Tags

Type your tag names separated by a space and hit enter

Family history and prostate cancer risk in a population-based cohort of Iowa men.

Abstract

A family history of prostate cancer has been associated with prostate cancer risk in most prior studies, and more limited data suggest that a family history of breast cancer may also be important; however, there are no data from a population-based cohort study of prostate cancer incidence that adjusts for major confounders. We conducted follow-up through 1995 on 1557 men, ages 40-86 years, who were randomly selected (81% response rate) as cancer-free controls for a population-based case-control study conducted in Iowa from 1987-1989. Family history of cancer in parents and siblings was obtained using a mailed questionnaire. Incident cancers and deaths were ascertained through linkages to state and national databases; 101 incident cases of prostate cancer were identified. At baseline, 4.6% of the cohort reported a family history of prostate cancer in a brother or father, and this was positively associated with prostate cancer risk after adjustment for age [relative risk (RR) = 3.2; 95% confidence interval (CI), 1.8-5.7] or after multivariate adjustment for age, alcohol, and dietary factors (RR = 3.7; 95% CI, 1.9-7.2). Risk was greater if a brother had prostate cancer (RR = 4.5; 95% CI, 2.1-9.7) than if a father had prostate cancer (RR = 2.3; 95% CI, 1.0-5.3). Also at baseline, 9.6% of the cohort had a family history of breast and/or ovarian cancer in a mother or sister, and this was positively associated with prostate cancer risk (age-adjusted RR = 1.7; 95% CI, 1.0-3.0; multivariate RR = 1.7; 95% CI, 0.9-3.2). Men with a family history of both prostate and breast/ovarian cancer were also at increased risk of prostate cancer (RR = 5.8; 95% CI, 2.4-14). There was no association with a family history of colon cancer. Exclusion of well-differentiated, localized tumors did not alter these findings. These data from an incidence study confirm that a family history of prostate cancer is a strong prostate cancer risk factor after adjustment for dietary and other risk factors, and suggest that selection and recall bias have not had an important influence on most case-control study results. These data also support the idea that a family history of breast cancer may also be a prostate cancer risk factor.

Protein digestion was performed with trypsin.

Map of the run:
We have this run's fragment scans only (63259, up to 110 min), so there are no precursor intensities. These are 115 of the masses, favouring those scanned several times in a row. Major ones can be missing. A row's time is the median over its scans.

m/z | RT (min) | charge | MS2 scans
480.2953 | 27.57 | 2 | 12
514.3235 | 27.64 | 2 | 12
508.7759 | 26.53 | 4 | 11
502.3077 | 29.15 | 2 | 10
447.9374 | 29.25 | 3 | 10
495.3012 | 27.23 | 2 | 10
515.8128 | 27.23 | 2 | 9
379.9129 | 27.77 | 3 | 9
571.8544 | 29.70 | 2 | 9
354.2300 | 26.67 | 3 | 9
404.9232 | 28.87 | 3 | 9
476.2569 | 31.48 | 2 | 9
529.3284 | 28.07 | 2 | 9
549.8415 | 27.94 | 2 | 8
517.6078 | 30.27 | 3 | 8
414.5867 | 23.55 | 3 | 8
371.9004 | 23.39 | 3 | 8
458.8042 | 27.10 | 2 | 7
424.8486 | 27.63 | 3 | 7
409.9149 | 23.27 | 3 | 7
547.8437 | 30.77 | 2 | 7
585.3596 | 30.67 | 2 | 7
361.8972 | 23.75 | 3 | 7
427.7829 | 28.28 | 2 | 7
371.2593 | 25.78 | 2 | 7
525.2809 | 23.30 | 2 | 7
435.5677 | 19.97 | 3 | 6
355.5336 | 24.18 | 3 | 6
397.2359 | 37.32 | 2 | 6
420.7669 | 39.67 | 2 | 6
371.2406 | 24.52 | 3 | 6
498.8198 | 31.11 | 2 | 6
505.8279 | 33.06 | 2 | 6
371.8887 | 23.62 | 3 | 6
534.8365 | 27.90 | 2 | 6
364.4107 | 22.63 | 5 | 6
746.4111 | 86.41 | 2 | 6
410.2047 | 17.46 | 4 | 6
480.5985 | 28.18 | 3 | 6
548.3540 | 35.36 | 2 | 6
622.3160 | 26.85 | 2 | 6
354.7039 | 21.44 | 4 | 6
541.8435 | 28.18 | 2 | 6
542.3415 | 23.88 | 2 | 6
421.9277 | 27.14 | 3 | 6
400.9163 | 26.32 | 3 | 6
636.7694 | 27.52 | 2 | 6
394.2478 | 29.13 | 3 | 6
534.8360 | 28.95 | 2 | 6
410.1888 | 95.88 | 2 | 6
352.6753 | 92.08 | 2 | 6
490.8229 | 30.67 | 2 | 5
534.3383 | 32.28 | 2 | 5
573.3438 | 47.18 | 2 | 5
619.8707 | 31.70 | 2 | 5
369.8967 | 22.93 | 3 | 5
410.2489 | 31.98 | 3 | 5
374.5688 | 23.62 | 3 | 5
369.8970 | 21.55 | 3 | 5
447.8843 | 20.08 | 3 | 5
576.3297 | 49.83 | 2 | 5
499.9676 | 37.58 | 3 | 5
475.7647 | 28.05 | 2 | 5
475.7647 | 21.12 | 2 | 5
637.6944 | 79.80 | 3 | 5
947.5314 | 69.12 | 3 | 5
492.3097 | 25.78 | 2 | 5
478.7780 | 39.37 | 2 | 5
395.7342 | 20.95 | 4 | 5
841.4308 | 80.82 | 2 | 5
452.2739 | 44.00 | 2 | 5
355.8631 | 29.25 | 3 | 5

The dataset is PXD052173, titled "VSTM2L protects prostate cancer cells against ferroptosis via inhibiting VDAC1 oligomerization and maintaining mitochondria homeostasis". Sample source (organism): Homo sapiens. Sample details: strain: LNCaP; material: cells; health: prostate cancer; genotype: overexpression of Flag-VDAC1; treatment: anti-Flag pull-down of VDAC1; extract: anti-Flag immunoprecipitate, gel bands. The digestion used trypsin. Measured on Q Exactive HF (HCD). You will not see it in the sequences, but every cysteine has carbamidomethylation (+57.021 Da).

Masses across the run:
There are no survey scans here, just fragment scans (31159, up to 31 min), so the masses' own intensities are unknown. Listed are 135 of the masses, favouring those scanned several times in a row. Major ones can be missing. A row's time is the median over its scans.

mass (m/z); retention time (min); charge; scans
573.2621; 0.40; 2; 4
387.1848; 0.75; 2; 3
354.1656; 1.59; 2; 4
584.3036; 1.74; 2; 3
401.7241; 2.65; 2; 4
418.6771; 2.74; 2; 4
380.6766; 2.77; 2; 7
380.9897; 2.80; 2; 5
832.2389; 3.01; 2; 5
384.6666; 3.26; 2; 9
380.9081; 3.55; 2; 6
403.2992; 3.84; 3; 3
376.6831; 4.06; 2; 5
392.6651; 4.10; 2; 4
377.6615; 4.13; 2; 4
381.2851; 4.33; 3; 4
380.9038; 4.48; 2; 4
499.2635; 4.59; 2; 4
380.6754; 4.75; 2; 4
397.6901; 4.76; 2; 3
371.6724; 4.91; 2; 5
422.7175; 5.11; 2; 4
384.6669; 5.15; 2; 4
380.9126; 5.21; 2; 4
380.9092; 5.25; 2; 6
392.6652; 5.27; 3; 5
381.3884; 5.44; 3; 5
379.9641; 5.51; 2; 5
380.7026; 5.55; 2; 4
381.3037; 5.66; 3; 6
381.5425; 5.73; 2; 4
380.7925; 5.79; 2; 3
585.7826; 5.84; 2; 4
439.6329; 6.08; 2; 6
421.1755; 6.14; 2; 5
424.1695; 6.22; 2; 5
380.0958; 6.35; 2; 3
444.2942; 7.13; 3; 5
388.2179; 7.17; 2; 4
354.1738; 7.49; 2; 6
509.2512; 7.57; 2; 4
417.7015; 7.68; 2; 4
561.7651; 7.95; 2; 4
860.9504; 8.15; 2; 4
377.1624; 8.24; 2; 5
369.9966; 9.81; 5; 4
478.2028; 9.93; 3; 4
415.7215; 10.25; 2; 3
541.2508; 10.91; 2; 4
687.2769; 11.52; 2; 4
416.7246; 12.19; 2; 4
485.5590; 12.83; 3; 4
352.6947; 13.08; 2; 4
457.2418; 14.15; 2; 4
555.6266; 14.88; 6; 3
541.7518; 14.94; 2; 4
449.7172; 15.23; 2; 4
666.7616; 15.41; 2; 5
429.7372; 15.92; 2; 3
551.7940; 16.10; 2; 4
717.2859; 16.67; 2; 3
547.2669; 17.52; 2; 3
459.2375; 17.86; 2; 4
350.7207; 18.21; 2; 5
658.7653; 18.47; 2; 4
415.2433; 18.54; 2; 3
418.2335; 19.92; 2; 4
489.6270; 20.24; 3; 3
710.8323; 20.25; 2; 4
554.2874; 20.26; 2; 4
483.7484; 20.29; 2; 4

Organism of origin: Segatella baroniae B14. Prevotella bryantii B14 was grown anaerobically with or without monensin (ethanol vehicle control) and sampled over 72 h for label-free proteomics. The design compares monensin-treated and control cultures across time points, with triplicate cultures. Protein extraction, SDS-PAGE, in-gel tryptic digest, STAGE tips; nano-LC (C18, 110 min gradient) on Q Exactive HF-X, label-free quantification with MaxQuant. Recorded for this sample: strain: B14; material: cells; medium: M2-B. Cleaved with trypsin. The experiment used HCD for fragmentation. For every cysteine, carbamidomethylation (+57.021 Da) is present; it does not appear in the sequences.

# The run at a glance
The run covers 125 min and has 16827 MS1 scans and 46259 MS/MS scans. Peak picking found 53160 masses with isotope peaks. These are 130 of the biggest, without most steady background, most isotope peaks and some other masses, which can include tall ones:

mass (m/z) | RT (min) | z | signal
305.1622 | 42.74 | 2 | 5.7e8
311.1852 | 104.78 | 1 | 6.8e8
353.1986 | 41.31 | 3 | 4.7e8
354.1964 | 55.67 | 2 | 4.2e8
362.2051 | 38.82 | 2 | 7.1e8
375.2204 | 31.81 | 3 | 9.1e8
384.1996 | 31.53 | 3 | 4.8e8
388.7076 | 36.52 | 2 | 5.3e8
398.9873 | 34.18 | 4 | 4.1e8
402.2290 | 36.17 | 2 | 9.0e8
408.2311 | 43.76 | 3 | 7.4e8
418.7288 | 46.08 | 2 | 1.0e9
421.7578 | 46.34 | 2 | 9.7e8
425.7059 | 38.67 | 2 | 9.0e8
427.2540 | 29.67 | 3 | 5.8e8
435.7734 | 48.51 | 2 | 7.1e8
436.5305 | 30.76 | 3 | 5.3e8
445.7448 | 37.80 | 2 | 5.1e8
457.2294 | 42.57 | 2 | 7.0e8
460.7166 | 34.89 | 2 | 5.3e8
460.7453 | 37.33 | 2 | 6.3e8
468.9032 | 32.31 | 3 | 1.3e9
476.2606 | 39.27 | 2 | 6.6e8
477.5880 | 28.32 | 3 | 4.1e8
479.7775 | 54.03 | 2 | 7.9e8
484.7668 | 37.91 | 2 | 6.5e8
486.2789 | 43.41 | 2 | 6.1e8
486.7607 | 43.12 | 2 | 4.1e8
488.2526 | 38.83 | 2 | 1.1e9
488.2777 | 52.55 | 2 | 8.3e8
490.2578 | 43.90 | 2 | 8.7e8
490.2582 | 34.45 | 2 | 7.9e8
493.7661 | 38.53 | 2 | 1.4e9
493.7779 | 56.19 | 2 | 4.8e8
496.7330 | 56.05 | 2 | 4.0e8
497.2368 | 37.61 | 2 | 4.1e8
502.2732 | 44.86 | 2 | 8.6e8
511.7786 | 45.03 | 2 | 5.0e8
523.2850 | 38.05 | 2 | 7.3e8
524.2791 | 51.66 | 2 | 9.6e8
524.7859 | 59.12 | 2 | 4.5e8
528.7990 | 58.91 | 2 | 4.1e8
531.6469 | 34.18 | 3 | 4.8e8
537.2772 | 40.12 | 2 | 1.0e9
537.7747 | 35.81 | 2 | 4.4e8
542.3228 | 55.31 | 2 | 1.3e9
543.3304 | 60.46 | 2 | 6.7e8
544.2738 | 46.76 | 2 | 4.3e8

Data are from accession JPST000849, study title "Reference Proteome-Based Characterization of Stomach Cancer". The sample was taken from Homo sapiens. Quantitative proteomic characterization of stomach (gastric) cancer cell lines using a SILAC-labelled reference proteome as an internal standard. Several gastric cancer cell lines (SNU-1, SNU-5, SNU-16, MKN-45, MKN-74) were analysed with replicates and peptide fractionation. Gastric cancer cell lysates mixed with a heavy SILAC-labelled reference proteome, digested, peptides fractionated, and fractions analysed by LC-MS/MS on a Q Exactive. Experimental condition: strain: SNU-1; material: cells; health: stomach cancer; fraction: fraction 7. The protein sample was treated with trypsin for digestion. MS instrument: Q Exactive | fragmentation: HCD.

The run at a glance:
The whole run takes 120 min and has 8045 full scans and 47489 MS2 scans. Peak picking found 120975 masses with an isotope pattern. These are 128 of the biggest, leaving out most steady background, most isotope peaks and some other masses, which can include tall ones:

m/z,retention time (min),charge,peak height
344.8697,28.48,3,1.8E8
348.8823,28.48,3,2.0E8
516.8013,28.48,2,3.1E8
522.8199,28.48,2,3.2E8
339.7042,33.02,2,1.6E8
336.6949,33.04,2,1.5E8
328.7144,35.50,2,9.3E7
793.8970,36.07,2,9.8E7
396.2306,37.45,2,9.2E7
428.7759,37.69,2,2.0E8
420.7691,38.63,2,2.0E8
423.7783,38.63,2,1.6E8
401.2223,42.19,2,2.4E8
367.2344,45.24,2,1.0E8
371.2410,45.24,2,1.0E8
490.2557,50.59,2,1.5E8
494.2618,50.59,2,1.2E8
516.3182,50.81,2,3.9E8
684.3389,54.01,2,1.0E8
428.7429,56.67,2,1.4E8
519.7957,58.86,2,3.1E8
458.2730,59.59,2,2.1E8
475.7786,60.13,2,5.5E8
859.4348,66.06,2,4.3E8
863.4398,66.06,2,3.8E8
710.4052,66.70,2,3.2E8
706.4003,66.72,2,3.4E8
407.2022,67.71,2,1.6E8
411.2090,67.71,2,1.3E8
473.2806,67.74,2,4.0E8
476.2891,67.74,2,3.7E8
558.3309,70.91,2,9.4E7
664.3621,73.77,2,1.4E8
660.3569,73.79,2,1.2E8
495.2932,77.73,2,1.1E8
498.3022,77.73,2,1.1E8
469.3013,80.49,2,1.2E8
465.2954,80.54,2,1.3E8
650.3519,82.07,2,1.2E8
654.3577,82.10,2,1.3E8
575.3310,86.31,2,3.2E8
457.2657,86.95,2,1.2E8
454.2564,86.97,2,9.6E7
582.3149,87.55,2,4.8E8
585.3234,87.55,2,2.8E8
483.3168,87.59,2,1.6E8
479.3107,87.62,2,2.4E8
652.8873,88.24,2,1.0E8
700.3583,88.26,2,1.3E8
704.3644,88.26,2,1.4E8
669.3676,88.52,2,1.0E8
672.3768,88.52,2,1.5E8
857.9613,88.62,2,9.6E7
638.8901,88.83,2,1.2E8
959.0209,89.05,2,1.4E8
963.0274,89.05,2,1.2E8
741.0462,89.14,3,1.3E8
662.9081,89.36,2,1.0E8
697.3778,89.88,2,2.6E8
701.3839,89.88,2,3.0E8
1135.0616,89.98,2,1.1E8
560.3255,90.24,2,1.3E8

Authors+Show Affiliations

Department of Preventive Medicine, The University of Iowa College of Medicine, Iowa City 52242, USA. cerhan.james@mayo.eduNo affiliation info availableNo affiliation info availableNo affiliation info availableNo affiliation info availableNo affiliation info availableNo affiliation info availableNo affiliation info available

Pub Type(s)

Journal Article
Research Support, U.S. Gov't, P.H.S.

Language

eng

PubMed ID

9950240

Citation

Cerhan, J R., et al. "Family History and Prostate Cancer Risk in a Population-based Cohort of Iowa Men." Cancer Epidemiology, Biomarkers & Prevention : a Publication of the American Association for Cancer Research, Cosponsored By the American Society of Preventive Oncology, vol. 8, no. 1, 1999, pp. 53-60.
Cerhan JR, Parker AS, Putnam SD, et al. Family history and prostate cancer risk in a population-based cohort of Iowa men. Cancer Epidemiol Biomarkers Prev. 1999;8(1):53-60.